(1844 - 1909)
Home State: Illinois
Branch of Service: Cavalry
Unit: 8th Illinois Cavalry
17 years old, giving his age as 18, from Washington, IL, he enlisted and mustered as Private in Company F, 8th Illinois Cavalry on 3 October 1861.
On the Campaign
He was shot in the stomach in action at the Quebec Schoolhouse near Middletown, MD on 13 September 1862. Bowes later described the scene, as relayed by his surgeon:
... his regiment was in the advance, skirmishing with the enemy, when he became engaged in a hand to hand encounter with a rebel horseman. The man fired several shots at him with his revolver, one of which took effect in his abdomen.His Captain, James D. Ludlam later wrote that he ...
... was shot ... and left on the field. I afterwards sent an ambulance and brought him in. I did not think he would live through the night.The detailed medical reports describe the damage:
The ball entered the abdomen above the umbilicus, and passing upwards and backwards, emerged on the back below the tenth rib. He immediately began to vomit blood, and this continued at intervals for seven days. He also passed blood with his stools.
The rest of the War
He was probably treated at a field hospital in Middletown or Boonsboro, then admitted to US Army General Hospital #4 in Frederick, MD on 19 September 1862.
For a period of two months chyme escaped through the wound after having either eaten or drunk. He became much emaciated, but the wounds finally closed, and his health is now reestablished; but owing to contractions formed in the healing of the track of the wound, he is bent forward, and cannot by any force straighten himself. The treatment consisted in the employment of general therapeutic remedies.He was transferred to Camp B in Frederick on 5 January 1863 and on to Jarvis Hospital in Baltimore on 9 March. He was discharged for disability there on 2 April 1863.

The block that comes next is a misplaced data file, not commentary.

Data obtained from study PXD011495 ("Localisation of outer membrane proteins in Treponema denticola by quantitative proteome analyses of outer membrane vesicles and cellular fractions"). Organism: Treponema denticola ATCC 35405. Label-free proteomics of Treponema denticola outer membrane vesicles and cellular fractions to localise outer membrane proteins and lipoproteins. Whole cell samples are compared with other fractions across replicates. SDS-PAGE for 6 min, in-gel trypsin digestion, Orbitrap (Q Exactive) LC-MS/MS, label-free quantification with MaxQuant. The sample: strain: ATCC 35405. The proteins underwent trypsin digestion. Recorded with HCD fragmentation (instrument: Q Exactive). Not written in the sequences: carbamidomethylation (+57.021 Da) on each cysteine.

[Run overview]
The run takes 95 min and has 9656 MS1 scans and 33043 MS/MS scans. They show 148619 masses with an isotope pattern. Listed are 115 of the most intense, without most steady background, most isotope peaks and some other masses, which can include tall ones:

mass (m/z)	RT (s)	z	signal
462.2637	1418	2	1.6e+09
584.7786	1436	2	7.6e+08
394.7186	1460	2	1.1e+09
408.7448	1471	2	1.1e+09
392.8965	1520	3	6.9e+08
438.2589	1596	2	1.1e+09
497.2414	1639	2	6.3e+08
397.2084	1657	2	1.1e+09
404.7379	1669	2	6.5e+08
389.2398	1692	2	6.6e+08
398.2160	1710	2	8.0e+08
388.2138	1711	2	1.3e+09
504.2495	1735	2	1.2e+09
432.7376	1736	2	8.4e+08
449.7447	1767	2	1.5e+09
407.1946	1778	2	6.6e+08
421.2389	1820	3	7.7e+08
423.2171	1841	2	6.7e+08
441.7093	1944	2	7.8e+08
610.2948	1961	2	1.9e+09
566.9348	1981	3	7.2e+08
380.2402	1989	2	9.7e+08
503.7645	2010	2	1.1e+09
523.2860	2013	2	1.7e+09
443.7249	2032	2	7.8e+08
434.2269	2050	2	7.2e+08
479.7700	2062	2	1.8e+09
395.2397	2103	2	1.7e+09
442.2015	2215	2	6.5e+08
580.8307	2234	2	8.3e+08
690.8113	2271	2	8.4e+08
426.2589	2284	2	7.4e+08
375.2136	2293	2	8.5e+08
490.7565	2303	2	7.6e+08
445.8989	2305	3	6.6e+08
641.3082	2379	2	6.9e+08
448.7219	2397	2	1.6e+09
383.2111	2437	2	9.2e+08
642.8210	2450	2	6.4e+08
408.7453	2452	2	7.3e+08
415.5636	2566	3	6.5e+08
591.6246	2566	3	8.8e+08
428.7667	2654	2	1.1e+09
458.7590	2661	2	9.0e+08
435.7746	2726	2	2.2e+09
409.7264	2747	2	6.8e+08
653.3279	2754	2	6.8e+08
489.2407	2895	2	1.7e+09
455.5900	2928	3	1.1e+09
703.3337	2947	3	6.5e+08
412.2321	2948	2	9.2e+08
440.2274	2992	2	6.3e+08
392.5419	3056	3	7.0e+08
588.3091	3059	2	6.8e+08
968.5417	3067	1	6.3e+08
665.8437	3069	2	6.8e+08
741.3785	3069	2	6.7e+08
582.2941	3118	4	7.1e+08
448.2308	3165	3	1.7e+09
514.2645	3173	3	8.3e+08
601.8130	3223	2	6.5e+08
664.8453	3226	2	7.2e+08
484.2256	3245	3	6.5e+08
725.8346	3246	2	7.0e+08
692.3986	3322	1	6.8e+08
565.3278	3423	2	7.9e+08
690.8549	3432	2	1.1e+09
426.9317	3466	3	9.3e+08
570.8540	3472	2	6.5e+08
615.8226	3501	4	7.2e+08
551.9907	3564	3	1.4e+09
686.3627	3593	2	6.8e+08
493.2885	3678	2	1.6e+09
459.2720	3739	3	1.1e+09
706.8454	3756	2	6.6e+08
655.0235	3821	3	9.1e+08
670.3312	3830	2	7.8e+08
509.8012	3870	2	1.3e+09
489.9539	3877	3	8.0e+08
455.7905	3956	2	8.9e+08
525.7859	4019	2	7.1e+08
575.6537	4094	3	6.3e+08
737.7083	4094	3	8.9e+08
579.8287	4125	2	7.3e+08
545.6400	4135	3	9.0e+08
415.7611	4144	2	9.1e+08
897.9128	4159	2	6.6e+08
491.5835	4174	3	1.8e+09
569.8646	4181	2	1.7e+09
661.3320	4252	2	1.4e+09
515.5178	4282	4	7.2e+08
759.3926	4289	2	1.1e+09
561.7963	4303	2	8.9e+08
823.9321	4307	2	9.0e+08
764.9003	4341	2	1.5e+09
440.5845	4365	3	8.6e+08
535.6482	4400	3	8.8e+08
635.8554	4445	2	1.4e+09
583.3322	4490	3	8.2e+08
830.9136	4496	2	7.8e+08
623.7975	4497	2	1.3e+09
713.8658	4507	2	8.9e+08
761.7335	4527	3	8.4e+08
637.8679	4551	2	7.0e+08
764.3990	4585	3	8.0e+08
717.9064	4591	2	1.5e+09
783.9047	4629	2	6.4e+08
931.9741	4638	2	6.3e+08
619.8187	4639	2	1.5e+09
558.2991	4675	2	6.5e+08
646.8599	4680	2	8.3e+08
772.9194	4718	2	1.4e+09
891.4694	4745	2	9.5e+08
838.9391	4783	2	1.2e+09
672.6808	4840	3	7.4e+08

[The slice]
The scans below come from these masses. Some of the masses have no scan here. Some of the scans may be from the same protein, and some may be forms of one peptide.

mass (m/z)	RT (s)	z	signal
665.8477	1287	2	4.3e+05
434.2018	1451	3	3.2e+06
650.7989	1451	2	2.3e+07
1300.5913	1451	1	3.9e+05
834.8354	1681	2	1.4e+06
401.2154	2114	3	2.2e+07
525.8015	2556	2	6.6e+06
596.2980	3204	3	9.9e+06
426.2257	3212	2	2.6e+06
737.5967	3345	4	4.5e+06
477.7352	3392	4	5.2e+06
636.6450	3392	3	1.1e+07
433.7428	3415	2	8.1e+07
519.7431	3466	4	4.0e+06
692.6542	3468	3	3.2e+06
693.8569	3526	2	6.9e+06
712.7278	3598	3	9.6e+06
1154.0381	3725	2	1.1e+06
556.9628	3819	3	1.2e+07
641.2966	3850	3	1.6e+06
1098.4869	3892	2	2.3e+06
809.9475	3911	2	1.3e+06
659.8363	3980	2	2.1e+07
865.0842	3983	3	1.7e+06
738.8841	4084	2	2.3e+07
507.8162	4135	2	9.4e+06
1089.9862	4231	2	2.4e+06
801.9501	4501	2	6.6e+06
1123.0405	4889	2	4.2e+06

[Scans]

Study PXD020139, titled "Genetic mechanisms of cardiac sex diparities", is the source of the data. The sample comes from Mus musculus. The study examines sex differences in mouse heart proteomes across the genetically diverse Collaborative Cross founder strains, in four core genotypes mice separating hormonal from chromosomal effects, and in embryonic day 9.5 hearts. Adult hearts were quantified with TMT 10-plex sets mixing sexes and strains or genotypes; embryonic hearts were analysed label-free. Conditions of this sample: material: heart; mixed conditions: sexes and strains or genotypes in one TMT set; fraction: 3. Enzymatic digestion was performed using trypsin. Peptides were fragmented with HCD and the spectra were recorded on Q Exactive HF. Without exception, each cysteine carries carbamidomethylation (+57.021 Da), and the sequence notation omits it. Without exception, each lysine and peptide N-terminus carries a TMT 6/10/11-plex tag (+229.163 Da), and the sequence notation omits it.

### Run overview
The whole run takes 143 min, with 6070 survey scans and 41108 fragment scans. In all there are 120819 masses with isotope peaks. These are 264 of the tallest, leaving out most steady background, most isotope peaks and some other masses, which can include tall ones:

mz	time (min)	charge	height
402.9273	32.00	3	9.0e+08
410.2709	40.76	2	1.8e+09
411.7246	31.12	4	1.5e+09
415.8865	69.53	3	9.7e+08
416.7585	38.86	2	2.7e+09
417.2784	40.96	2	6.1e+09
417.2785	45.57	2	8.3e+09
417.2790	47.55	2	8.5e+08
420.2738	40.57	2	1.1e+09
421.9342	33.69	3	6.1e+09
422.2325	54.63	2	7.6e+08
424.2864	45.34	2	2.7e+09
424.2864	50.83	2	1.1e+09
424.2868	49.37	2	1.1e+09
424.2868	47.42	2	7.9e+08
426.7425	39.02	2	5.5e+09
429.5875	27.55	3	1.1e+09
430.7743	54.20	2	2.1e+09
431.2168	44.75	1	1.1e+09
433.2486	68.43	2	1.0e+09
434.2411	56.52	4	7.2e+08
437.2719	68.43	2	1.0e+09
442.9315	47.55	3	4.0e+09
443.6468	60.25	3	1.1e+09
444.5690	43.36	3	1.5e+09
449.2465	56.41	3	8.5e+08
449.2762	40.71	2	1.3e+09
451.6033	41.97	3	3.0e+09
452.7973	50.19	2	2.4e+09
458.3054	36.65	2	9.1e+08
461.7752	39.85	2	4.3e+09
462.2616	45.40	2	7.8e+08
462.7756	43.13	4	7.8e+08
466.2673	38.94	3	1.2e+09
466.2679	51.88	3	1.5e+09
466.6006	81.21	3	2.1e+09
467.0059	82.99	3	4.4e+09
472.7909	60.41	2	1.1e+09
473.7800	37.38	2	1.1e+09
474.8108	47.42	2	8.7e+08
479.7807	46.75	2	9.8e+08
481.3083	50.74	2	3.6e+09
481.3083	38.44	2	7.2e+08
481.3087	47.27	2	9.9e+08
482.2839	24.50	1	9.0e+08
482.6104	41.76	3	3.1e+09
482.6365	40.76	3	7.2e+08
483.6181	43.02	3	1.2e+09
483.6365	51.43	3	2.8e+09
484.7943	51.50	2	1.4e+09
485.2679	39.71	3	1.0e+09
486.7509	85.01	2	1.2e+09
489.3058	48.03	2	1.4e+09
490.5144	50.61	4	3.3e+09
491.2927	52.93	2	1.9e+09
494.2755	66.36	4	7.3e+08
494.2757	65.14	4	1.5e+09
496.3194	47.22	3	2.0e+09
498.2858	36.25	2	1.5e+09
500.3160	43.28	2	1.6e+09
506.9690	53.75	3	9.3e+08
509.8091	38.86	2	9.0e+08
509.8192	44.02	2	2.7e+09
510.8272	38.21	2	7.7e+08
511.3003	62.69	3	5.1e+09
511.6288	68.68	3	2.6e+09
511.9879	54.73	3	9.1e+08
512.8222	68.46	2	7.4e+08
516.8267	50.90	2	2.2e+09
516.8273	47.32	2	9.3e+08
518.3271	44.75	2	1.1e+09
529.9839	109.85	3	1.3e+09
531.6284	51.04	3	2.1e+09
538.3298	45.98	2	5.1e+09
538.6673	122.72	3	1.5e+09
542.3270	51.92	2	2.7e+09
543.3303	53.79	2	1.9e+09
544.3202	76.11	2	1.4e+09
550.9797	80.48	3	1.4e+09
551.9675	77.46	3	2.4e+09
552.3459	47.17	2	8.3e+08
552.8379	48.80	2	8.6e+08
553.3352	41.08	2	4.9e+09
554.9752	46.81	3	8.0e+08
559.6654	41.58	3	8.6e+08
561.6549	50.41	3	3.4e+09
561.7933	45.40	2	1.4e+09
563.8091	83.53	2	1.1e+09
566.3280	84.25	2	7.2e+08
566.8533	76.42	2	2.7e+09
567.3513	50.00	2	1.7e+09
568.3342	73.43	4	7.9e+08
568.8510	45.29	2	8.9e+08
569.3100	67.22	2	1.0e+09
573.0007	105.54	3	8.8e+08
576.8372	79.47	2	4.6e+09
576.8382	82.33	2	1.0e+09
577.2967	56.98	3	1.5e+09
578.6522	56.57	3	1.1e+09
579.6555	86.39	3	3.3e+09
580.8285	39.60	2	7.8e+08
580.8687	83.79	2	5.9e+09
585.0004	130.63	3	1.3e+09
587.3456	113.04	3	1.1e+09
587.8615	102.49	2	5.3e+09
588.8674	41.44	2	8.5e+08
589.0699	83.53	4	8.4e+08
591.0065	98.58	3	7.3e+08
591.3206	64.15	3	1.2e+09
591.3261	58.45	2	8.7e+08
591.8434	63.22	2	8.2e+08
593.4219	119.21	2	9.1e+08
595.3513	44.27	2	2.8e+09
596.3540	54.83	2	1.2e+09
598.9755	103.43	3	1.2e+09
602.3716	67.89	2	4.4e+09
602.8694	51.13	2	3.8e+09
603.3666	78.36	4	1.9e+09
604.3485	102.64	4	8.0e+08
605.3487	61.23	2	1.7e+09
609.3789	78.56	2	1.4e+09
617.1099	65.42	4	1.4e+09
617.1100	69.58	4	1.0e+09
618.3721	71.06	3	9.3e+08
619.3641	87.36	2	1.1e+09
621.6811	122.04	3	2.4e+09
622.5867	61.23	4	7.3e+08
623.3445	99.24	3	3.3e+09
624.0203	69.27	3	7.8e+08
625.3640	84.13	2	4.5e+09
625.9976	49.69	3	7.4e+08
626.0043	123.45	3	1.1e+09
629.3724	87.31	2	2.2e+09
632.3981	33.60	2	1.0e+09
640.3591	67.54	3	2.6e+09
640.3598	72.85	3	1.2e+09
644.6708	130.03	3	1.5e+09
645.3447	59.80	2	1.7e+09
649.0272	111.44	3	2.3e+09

After the War
He began receiving a Federal pension for total disability in November 1863 and his physical condition to at least September 1872 was "unchanged". He was listed as a teamster in Chicago in 1867. He was a member of the Grand Army of the Republic (GAR) Post #40 in Chicago.
References & notes
Basic service information from the Adjutant General.1 Hospital, wound, and other details from the Patient List 2 and MSHWR,3 source also of his Captain's statement and Bowes' own description of the action at Middletown. The medical quotes from Frank Hastings Hamilton's Treatise on Military Surgery and Hygiene (1865, online). Details from family genealogists and his death notice in the Chicago Tribune of 23 May 1909. His occupation from Edwards' Annual Directory for Chicago (1867).
He married Sylvia Ann Adams (1844-1919) about 1864 and they had 4 children.
06/08/1844; Chicago, IL
05/21/1909; Chicago, IL; burial in Cook County, IL
1 State of Illinois, Adjutant General, and J.N Reece, Brig. Gen, Adjutant General, Report of the Adjutant General of the State of Illinois (1861-66), 9 volumes, Springfield: Journal Company, Printers and Binders (State Printer), 1900-1902, Vol. 8, pg. 175 [AotW citation 22170]
2 National Museum of Civil War Medicine, and Terry Reimer, Frederick Patient List, Published 2018, first accessed 17 September 2018, <http://www.civilwarmed.org/explore/primary-sources/databases/frederickpatient/>, Source page: patient #170, 1.276 [AotW citation 22171]
3 Barnes, Joseph K., and US Army, Office of the Surgeon General, The Medical and Surgical History of the War of the Rebellion, 6 books, Washington DC: US Government Printing Office, 1870, Volume 2, Part 2, pp. 46-47 [AotW citation 22172]